If scientists can figure out how to tap the power of the sun to convert cheap, abundant resources to valuable fuels such as hydrogen, and do so in an inexpensive and sustainable way, they will have taken a big step toward solving the world’s energy problems.
The potential payoff is driving a worldwide effort to find a practical light-driven way to split water and extract hydrogen, an environmentally friendly fuel. The problem has not yet been solved. But the development by researchers at Duke University of a low-cost, transparent water-splitting catalyst now moves the field closer to its goal.
Hydrogen can be liberated from water by several means. Some processes are energy demanding, such as electrolysis. And some require platinum and other costly materials. In one potentially low-cost method, sunlight enters a specially designed cell and triggers a multistep electrochemical process that begins with water oxidation on a catalyst surface. That reaction produces O2 and frees electrons and protons, which can be combined to yield H2.
These photoelectrochemical cells often depend on indium tin oxide (ITO), a transparent, electrically conductive material, coated with a catalytic metal oxide. Because of its ability to serve as a transparent electrode, ITO is the go-to material for various photoelectrochemical processes—not just making H2—and other applications. But indium and ITO are expensive. In addition, the catalytic oxide layer reduces ITO’s light transmission and thus cell efficiency, and its conductivity falls with extended use.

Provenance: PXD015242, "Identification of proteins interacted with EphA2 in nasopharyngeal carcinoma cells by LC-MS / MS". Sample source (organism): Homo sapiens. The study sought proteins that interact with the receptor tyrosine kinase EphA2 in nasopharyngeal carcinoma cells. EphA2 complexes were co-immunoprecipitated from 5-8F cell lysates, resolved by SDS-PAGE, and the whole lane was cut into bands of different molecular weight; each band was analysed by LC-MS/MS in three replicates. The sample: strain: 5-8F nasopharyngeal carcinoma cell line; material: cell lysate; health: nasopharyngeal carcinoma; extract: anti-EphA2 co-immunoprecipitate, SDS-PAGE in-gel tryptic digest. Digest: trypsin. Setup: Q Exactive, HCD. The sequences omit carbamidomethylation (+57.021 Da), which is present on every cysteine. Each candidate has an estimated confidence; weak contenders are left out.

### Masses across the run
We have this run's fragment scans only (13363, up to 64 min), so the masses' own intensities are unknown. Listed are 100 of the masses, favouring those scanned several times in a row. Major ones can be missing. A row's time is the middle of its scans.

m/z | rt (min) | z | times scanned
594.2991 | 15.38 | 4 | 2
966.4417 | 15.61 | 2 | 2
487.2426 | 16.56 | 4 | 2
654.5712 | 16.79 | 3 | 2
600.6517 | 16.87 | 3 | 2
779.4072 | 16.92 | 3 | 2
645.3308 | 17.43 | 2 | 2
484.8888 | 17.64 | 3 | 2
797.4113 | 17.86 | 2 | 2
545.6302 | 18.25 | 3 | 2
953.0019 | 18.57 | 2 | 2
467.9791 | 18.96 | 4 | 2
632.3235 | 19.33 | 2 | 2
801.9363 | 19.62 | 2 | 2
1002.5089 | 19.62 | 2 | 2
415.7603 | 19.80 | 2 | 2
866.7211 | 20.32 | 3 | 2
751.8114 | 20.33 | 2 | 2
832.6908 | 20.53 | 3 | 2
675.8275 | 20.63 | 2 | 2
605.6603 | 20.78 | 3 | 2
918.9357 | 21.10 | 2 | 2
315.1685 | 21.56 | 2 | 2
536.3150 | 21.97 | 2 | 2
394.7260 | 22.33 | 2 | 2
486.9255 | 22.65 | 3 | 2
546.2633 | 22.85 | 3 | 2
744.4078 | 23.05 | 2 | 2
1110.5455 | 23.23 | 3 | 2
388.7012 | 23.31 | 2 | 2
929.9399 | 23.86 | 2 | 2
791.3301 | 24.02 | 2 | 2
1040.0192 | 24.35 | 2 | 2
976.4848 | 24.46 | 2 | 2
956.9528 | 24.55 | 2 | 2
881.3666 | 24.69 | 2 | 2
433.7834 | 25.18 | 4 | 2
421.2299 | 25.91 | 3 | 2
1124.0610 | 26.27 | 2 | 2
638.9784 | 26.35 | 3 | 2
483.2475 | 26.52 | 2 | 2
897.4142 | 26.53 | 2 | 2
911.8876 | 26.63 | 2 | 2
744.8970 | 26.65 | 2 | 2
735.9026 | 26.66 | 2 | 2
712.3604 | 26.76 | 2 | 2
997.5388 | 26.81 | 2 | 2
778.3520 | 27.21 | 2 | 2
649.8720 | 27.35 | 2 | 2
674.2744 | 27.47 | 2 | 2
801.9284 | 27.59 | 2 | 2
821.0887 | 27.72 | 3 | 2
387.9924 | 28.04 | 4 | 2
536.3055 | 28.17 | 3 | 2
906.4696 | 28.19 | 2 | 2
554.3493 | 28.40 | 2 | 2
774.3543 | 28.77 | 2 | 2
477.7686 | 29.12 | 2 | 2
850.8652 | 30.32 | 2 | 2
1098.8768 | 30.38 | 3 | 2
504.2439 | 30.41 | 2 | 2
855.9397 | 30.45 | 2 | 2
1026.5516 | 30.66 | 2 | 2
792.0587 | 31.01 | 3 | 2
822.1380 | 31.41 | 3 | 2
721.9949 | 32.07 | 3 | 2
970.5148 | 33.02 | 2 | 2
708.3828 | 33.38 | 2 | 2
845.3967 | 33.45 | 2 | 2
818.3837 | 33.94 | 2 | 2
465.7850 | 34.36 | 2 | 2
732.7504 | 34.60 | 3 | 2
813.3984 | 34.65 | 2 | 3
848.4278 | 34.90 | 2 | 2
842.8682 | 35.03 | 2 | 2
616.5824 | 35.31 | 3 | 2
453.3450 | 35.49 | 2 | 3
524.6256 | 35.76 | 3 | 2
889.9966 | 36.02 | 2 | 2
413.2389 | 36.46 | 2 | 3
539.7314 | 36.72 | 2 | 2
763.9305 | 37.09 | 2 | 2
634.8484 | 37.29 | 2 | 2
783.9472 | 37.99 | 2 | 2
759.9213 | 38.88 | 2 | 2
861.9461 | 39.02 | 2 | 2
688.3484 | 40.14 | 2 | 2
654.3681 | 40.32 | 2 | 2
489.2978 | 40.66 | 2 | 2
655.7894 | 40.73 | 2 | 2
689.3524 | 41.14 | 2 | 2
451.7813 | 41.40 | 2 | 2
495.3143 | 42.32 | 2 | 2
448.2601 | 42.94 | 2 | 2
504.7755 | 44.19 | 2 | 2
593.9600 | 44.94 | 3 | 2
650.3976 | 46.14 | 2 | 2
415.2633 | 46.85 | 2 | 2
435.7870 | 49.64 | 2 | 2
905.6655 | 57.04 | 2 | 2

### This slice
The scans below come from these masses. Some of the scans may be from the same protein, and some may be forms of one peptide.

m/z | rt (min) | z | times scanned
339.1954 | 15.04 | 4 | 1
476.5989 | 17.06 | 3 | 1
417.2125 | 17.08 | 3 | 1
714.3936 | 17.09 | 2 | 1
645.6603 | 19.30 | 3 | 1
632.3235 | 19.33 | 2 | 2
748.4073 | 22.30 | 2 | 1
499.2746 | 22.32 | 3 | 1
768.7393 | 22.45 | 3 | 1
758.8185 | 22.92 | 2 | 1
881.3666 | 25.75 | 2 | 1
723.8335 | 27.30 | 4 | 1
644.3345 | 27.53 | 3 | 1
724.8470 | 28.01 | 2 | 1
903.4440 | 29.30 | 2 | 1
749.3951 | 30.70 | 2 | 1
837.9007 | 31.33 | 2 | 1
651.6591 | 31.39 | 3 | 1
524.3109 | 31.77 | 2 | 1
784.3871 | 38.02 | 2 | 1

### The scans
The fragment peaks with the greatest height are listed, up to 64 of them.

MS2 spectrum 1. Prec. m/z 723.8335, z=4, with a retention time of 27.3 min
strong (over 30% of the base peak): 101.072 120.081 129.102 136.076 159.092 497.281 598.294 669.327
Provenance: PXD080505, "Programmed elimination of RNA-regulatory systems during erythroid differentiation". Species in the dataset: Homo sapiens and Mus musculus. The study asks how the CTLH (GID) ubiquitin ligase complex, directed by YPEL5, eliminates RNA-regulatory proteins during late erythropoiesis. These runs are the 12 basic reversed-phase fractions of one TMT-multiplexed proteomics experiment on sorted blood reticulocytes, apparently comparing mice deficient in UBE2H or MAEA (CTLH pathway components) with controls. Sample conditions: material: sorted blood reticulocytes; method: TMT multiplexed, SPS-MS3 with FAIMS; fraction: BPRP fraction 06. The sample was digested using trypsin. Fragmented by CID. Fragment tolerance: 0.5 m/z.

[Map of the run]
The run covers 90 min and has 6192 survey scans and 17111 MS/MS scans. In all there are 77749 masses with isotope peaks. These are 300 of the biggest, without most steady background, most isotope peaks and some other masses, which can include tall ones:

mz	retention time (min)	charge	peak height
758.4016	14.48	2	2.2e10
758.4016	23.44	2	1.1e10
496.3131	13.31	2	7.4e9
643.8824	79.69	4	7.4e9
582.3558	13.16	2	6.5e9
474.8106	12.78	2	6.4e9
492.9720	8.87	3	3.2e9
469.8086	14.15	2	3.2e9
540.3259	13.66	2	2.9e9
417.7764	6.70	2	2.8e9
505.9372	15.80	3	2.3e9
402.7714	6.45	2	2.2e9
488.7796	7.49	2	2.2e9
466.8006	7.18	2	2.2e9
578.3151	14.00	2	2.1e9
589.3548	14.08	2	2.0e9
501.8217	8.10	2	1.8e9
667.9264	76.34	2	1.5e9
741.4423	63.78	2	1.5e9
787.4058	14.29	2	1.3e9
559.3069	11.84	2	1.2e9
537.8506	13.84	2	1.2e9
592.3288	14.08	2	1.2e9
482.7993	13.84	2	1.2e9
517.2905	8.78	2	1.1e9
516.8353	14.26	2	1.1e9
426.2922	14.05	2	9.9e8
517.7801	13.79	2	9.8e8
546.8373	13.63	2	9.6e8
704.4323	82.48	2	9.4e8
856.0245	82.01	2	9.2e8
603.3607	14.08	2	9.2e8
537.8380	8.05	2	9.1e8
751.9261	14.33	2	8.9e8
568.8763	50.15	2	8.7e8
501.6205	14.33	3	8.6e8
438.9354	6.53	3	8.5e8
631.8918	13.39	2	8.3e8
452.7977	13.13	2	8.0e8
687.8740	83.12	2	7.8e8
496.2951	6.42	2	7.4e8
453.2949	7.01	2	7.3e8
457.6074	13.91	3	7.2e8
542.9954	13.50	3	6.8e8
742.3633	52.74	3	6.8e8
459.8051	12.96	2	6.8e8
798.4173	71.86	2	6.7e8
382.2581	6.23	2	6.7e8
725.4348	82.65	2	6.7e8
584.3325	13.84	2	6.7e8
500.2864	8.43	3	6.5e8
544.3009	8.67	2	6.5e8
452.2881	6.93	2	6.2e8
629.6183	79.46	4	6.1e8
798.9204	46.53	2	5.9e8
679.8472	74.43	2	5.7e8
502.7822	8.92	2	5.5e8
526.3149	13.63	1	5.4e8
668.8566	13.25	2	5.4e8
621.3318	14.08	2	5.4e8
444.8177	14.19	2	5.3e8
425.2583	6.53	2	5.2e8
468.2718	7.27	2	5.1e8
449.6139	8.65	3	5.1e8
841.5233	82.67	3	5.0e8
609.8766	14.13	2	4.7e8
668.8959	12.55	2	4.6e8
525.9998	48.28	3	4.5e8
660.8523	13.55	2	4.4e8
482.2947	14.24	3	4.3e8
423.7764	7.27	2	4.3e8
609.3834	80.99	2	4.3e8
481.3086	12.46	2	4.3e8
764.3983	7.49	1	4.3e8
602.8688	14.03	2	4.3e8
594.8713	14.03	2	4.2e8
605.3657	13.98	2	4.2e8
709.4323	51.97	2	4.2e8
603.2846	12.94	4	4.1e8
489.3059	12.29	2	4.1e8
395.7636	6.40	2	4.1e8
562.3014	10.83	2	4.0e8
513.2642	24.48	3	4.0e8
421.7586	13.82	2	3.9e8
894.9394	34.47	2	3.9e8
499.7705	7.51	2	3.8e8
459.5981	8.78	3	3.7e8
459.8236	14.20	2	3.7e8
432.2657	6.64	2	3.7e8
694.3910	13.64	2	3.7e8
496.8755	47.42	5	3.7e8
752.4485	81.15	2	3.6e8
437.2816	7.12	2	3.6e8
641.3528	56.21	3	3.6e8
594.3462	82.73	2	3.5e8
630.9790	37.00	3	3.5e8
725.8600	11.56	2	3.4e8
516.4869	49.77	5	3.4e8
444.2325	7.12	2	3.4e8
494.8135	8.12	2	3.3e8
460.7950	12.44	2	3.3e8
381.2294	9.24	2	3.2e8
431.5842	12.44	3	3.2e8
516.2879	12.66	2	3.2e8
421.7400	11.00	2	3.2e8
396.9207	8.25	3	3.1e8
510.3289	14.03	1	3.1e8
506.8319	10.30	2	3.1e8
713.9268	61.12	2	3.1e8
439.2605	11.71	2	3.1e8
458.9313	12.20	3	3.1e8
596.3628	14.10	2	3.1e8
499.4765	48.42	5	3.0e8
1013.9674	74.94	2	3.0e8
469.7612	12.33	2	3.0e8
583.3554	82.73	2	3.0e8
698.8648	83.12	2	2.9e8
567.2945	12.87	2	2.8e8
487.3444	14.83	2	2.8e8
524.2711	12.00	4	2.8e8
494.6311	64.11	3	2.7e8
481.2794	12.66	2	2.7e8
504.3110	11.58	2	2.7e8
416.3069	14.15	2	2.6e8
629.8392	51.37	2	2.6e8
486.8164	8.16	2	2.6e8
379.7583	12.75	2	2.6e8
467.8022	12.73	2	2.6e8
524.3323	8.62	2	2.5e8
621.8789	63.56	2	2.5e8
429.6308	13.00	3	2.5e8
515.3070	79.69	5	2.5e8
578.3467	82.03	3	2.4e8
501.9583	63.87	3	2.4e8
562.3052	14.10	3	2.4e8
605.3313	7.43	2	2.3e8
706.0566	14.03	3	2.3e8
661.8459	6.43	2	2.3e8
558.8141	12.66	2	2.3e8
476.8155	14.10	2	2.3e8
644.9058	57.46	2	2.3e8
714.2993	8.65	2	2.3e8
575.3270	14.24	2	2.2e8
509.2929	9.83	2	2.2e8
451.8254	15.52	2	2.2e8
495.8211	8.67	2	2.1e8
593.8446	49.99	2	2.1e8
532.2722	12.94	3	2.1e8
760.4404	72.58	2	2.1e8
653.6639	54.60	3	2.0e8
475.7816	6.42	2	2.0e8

To sidestep these limitations, Duke chemists Zuofeng Chen, Benjamin J. Wiley, and coworkers have developed an ITO replacement—copper nanowires coated with a shell of nickel or cobalt (Angew. Chem. Int. Ed. 2013, DOI: 10.1002/anie.201306585).
Initial tests show that a mesh of this inexpensive, transparent, conductive material exhibits sustained water oxidation activity comparable to that of metal oxide films, but transmits nearly seven times more light. In addition, the material can be deposited on glass or plastic substrates via simple liquid-phase methods, which may lead to new types of robust, flexible photoelectrochemical cells and other devices.
Brown University catalysis specialist Andrew A. Peterson notes that keeping the copper core in its reduced metallic form under oxidizing conditions will be challenging. “Nonetheless, this is an interesting direction,” he says.